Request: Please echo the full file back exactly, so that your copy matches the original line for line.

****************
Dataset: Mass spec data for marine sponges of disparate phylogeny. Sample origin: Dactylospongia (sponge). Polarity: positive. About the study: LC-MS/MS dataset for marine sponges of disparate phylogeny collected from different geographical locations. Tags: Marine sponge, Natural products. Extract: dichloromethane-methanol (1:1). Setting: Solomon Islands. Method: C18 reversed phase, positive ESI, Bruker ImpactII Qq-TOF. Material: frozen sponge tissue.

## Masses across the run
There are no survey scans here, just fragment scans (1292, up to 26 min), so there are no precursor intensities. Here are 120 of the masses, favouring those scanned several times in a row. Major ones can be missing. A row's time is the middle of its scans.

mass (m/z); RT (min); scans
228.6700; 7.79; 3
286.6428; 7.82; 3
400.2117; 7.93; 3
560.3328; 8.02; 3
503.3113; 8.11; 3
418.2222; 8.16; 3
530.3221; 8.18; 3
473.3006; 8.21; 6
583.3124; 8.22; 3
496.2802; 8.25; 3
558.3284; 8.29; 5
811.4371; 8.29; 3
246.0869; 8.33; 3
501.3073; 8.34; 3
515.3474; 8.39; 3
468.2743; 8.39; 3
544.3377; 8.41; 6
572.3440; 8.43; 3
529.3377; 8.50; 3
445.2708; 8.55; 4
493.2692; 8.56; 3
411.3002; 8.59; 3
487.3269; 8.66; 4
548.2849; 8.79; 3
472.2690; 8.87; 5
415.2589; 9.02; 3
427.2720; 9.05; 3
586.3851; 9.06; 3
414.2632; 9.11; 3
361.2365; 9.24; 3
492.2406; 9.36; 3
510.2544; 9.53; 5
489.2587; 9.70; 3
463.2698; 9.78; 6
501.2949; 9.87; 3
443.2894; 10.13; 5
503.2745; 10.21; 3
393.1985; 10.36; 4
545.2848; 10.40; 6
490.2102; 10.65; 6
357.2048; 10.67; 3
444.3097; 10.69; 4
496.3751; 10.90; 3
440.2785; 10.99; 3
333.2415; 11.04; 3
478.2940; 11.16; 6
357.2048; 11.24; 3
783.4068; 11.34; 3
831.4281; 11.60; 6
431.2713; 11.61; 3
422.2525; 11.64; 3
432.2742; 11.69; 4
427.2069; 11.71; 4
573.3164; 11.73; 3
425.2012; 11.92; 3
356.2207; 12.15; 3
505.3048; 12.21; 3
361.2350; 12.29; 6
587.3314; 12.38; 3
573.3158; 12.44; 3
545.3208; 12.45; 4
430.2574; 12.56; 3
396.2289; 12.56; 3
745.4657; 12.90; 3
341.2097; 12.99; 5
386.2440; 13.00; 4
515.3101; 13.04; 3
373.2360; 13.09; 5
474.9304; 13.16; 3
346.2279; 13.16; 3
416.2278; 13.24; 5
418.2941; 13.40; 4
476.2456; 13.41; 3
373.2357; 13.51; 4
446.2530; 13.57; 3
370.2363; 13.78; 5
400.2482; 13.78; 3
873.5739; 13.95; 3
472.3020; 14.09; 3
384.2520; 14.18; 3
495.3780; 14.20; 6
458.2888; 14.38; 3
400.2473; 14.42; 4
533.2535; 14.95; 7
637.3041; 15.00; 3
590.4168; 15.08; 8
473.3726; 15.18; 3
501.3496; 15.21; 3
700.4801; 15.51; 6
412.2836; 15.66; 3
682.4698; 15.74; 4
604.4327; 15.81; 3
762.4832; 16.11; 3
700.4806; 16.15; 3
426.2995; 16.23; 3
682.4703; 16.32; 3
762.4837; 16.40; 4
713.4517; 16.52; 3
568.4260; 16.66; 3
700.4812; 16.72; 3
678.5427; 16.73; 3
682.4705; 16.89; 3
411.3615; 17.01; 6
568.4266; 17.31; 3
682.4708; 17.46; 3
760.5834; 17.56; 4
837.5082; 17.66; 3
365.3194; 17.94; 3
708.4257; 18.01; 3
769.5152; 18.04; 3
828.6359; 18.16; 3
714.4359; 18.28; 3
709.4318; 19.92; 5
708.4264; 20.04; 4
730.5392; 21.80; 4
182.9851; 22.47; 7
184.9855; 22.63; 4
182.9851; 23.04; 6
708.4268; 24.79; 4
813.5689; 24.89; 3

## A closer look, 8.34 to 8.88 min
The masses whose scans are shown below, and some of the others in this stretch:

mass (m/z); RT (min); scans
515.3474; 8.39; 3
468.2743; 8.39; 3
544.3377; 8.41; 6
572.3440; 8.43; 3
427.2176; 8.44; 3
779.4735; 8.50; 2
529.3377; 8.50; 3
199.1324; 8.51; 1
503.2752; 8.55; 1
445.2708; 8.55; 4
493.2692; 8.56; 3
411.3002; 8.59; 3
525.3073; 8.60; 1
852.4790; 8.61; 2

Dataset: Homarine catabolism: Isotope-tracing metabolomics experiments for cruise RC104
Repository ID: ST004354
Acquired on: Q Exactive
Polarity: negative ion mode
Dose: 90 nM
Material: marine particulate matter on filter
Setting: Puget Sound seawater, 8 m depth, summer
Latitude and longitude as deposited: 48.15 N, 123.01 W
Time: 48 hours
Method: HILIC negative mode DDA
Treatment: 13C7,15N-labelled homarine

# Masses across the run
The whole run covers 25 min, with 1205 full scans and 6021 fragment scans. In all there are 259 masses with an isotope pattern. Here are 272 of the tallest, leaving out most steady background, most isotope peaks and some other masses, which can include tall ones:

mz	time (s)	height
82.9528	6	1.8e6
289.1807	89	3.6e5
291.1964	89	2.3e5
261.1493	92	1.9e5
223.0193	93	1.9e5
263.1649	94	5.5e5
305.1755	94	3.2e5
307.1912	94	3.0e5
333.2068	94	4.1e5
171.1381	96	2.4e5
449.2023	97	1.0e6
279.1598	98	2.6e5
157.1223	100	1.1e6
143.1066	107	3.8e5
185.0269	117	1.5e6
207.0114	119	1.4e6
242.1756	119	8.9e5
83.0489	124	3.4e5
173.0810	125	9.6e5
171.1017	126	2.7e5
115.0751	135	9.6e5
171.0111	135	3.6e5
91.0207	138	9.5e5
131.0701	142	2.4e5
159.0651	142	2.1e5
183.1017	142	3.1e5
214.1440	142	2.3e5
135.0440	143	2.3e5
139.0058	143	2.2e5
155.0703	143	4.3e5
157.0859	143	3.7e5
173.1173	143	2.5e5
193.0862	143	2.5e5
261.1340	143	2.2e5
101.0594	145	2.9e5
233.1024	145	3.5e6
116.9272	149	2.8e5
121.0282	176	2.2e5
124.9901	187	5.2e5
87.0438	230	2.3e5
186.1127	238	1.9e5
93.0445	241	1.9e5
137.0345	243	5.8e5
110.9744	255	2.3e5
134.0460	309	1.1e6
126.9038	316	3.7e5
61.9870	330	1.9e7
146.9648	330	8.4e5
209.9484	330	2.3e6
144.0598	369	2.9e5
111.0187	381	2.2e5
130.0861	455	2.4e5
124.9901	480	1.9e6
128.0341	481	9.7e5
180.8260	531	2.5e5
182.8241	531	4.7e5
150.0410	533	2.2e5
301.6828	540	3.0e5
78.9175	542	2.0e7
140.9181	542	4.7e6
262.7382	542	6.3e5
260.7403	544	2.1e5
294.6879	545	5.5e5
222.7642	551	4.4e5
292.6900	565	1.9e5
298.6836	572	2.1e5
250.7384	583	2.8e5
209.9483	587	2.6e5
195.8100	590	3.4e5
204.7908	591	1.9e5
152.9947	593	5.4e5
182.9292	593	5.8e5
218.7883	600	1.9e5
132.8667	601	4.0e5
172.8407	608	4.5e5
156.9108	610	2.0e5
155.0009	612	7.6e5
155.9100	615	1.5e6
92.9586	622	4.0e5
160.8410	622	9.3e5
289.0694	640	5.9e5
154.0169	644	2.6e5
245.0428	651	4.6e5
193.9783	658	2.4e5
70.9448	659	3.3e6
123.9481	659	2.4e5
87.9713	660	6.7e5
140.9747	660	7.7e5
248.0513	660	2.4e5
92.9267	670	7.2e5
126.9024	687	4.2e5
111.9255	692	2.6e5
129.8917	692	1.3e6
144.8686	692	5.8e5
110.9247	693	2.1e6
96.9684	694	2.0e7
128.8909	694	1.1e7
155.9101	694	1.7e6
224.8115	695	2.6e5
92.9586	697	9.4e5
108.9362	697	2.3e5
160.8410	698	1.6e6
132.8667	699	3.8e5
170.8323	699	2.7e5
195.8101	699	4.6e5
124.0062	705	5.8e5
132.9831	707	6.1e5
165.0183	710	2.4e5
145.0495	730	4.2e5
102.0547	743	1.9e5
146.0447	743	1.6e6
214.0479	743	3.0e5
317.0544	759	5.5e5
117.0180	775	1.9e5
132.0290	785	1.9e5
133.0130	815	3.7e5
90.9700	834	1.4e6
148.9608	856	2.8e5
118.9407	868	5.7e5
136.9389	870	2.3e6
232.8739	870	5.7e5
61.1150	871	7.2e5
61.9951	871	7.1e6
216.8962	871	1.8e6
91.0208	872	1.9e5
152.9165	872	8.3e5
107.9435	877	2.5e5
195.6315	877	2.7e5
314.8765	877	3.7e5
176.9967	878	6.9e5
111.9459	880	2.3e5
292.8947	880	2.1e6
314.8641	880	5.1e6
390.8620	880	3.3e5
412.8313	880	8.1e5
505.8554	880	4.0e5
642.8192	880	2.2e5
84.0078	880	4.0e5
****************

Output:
Dataset: Mass spec data for marine sponges of disparate phylogeny. Sample origin: Dactylospongia (sponge). Polarity: positive. About the study: LC-MS/MS dataset for marine sponges of disparate phylogeny collected from different geographical locations. Tags: Marine sponge, Natural products. Extract: dichloromethane-methanol (1:1). Setting: Solomon Islands. Method: C18 reversed phase, positive ESI, Bruker ImpactII Qq-TOF. Material: frozen sponge tissue.

## Masses across the run
There are no survey scans here, just fragment scans (1292, up to 26 min), so there are no precursor intensities. Here are 120 of the masses, favouring those scanned several times in a row. Major ones can be missing. A row's time is the middle of its scans.

mass (m/z); RT (min); scans
228.6700; 7.79; 3
286.6428; 7.82; 3
400.2117; 7.93; 3
560.3328; 8.02; 3
503.3113; 8.11; 3
418.2222; 8.16; 3
530.3221; 8.18; 3
473.3006; 8.21; 6
583.3124; 8.22; 3
496.2802; 8.25; 3
558.3284; 8.29; 5
811.4371; 8.29; 3
246.0869; 8.33; 3
501.3073; 8.34; 3
515.3474; 8.39; 3
468.2743; 8.39; 3
544.3377; 8.41; 6
572.3440; 8.43; 3
529.3377; 8.50; 3
445.2708; 8.55; 4
493.2692; 8.56; 3
411.3002; 8.59; 3
487.3269; 8.66; 4
548.2849; 8.79; 3
472.2690; 8.87; 5
415.2589; 9.02; 3
427.2720; 9.05; 3
586.3851; 9.06; 3
414.2632; 9.11; 3
361.2365; 9.24; 3
492.2406; 9.36; 3
510.2544; 9.53; 5
489.2587; 9.70; 3
463.2698; 9.78; 6
501.2949; 9.87; 3
443.2894; 10.13; 5
503.2745; 10.21; 3
393.1985; 10.36; 4
545.2848; 10.40; 6
490.2102; 10.65; 6
357.2048; 10.67; 3
444.3097; 10.69; 4
496.3751; 10.90; 3
440.2785; 10.99; 3
333.2415; 11.04; 3
478.2940; 11.16; 6
357.2048; 11.24; 3
783.4068; 11.34; 3
831.4281; 11.60; 6
431.2713; 11.61; 3
422.2525; 11.64; 3
432.2742; 11.69; 4
427.2069; 11.71; 4
573.3164; 11.73; 3
425.2012; 11.92; 3
356.2207; 12.15; 3
505.3048; 12.21; 3
361.2350; 12.29; 6
587.3314; 12.38; 3
573.3158; 12.44; 3
545.3208; 12.45; 4
430.2574; 12.56; 3
396.2289; 12.56; 3
745.4657; 12.90; 3
341.2097; 12.99; 5
386.2440; 13.00; 4
515.3101; 13.04; 3
373.2360; 13.09; 5
474.9304; 13.16; 3
346.2279; 13.16; 3
416.2278; 13.24; 5
418.2941; 13.40; 4
476.2456; 13.41; 3
373.2357; 13.51; 4
446.2530; 13.57; 3
370.2363; 13.78; 5
400.2482; 13.78; 3
873.5739; 13.95; 3
472.3020; 14.09; 3
384.2520; 14.18; 3
495.3780; 14.20; 6
458.2888; 14.38; 3
400.2473; 14.42; 4
533.2535; 14.95; 7
637.3041; 15.00; 3
590.4168; 15.08; 8
473.3726; 15.18; 3
501.3496; 15.21; 3
700.4801; 15.51; 6
412.2836; 15.66; 3
682.4698; 15.74; 4
604.4327; 15.81; 3
762.4832; 16.11; 3
700.4806; 16.15; 3
426.2995; 16.23; 3
682.4703; 16.32; 3
762.4837; 16.40; 4
713.4517; 16.52; 3
568.4260; 16.66; 3
700.4812; 16.72; 3
678.5427; 16.73; 3
682.4705; 16.89; 3
411.3615; 17.01; 6
568.4266; 17.31; 3
682.4708; 17.46; 3
760.5834; 17.56; 4
837.5082; 17.66; 3
365.3194; 17.94; 3
708.4257; 18.01; 3
769.5152; 18.04; 3
828.6359; 18.16; 3
714.4359; 18.28; 3
709.4318; 19.92; 5
708.4264; 20.04; 4
730.5392; 21.80; 4
182.9851; 22.47; 7
184.9855; 22.63; 4
182.9851; 23.04; 6
708.4268; 24.79; 4
813.5689; 24.89; 3

## A closer look, 8.34 to 8.88 min
The masses whose scans are shown below, and some of the others in this stretch:

mass (m/z); RT (min); scans
515.3474; 8.39; 3
468.2743; 8.39; 3
544.3377; 8.41; 6
572.3440; 8.43; 3
427.2176; 8.44; 3
779.4735; 8.50; 2
529.3377; 8.50; 3
199.1324; 8.51; 1
503.2752; 8.55; 1
445.2708; 8.55; 4
493.2692; 8.56; 3
411.3002; 8.59; 3
525.3073; 8.60; 1
852.4790; 8.61; 2

Dataset: Homarine catabolism: Isotope-tracing metabolomics experiments for cruise RC104
Repository ID: ST004354
Acquired on: Q Exactive
Polarity: negative ion mode
Dose: 90 nM
Material: marine particulate matter on filter
Setting: Puget Sound seawater, 8 m depth, summer
Latitude and longitude as deposited: 48.15 N, 123.01 W
Time: 48 hours
Method: HILIC negative mode DDA
Treatment: 13C7,15N-labelled homarine

# Masses across the run
The whole run covers 25 min, with 1205 full scans and 6021 fragment scans. In all there are 259 masses with an isotope pattern. Here are 272 of the tallest, leaving out most steady background, most isotope peaks and some other masses, which can include tall ones:

mz	time (s)	height
82.9528	6	1.8e6
289.1807	89	3.6e5
291.1964	89	2.3e5
261.1493	92	1.9e5
223.0193	93	1.9e5
263.1649	94	5.5e5
305.1755	94	3.2e5
307.1912	94	3.0e5
333.2068	94	4.1e5
171.1381	96	2.4e5
449.2023	97	1.0e6
279.1598	98	2.6e5
157.1223	100	1.1e6
143.1066	107	3.8e5
185.0269	117	1.5e6
207.0114	119	1.4e6
242.1756	119	8.9e5
83.0489	124	3.4e5
173.0810	125	9.6e5
171.1017	126	2.7e5
115.0751	135	9.6e5
171.0111	135	3.6e5
91.0207	138	9.5e5
131.0701	142	2.4e5
159.0651	142	2.1e5
183.1017	142	3.1e5
214.1440	142	2.3e5
135.0440	143	2.3e5
139.0058	143	2.2e5
155.0703	143	4.3e5
157.0859	143	3.7e5
173.1173	143	2.5e5
193.0862	143	2.5e5
261.1340	143	2.2e5
101.0594	145	2.9e5
233.1024	145	3.5e6
116.9272	149	2.8e5
121.0282	176	2.2e5
124.9901	187	5.2e5
87.0438	230	2.3e5
186.1127	238	1.9e5
93.0445	241	1.9e5
137.0345	243	5.8e5
110.9744	255	2.3e5
134.0460	309	1.1e6
126.9038	316	3.7e5
61.9870	330	1.9e7
146.9648	330	8.4e5
209.9484	330	2.3e6
144.0598	369	2.9e5
111.0187	381	2.2e5
130.0861	455	2.4e5
124.9901	480	1.9e6
128.0341	481	9.7e5
180.8260	531	2.5e5
182.8241	531	4.7e5
150.0410	533	2.2e5
301.6828	540	3.0e5
78.9175	542	2.0e7
140.9181	542	4.7e6
262.7382	542	6.3e5
260.7403	544	2.1e5
294.6879	545	5.5e5
222.7642	551	4.4e5
292.6900	565	1.9e5
298.6836	572	2.1e5
250.7384	583	2.8e5
209.9483	587	2.6e5
195.8100	590	3.4e5
204.7908	591	1.9e5
152.9947	593	5.4e5
182.9292	593	5.8e5
218.7883	600	1.9e5
132.8667	601	4.0e5
172.8407	608	4.5e5
156.9108	610	2.0e5
155.0009	612	7.6e5
155.9100	615	1.5e6
92.9586	622	4.0e5
160.8410	622	9.3e5
289.0694	640	5.9e5
154.0169	644	2.6e5
245.0428	651	4.6e5
193.9783	658	2.4e5
70.9448	659	3.3e6
123.9481	659	2.4e5
87.9713	660	6.7e5
140.9747	660	7.7e5
248.0513	660	2.4e5
92.9267	670	7.2e5
126.9024	687	4.2e5
111.9255	692	2.6e5
129.8917	692	1.3e6
144.8686	692	5.8e5
110.9247	693	2.1e6
96.9684	694	2.0e7
128.8909	694	1.1e7
155.9101	694	1.7e6
224.8115	695	2.6e5
92.9586	697	9.4e5
108.9362	697	2.3e5
160.8410	698	1.6e6
132.8667	699	3.8e5
170.8323	699	2.7e5
195.8101	699	4.6e5
124.0062	705	5.8e5
132.9831	707	6.1e5
165.0183	710	2.4e5
145.0495	730	4.2e5
102.0547	743	1.9e5
146.0447	743	1.6e6
214.0479	743	3.0e5
317.0544	759	5.5e5
117.0180	775	1.9e5
132.0290	785	1.9e5
133.0130	815	3.7e5
90.9700	834	1.4e6
148.9608	856	2.8e5
118.9407	868	5.7e5
136.9389	870	2.3e6
232.8739	870	5.7e5
61.1150	871	7.2e5
61.9951	871	7.1e6
216.8962	871	1.8e6
91.0208	872	1.9e5
152.9165	872	8.3e5
107.9435	877	2.5e5
195.6315	877	2.7e5
314.8765	877	3.7e5
176.9967	878	6.9e5
111.9459	880	2.3e5
292.8947	880	2.1e6
314.8641	880	5.1e6
390.8620	880	3.3e5
412.8313	880	8.1e5
505.8554	880	4.0e5
642.8192	880	2.2e5
84.0078	880	4.0e5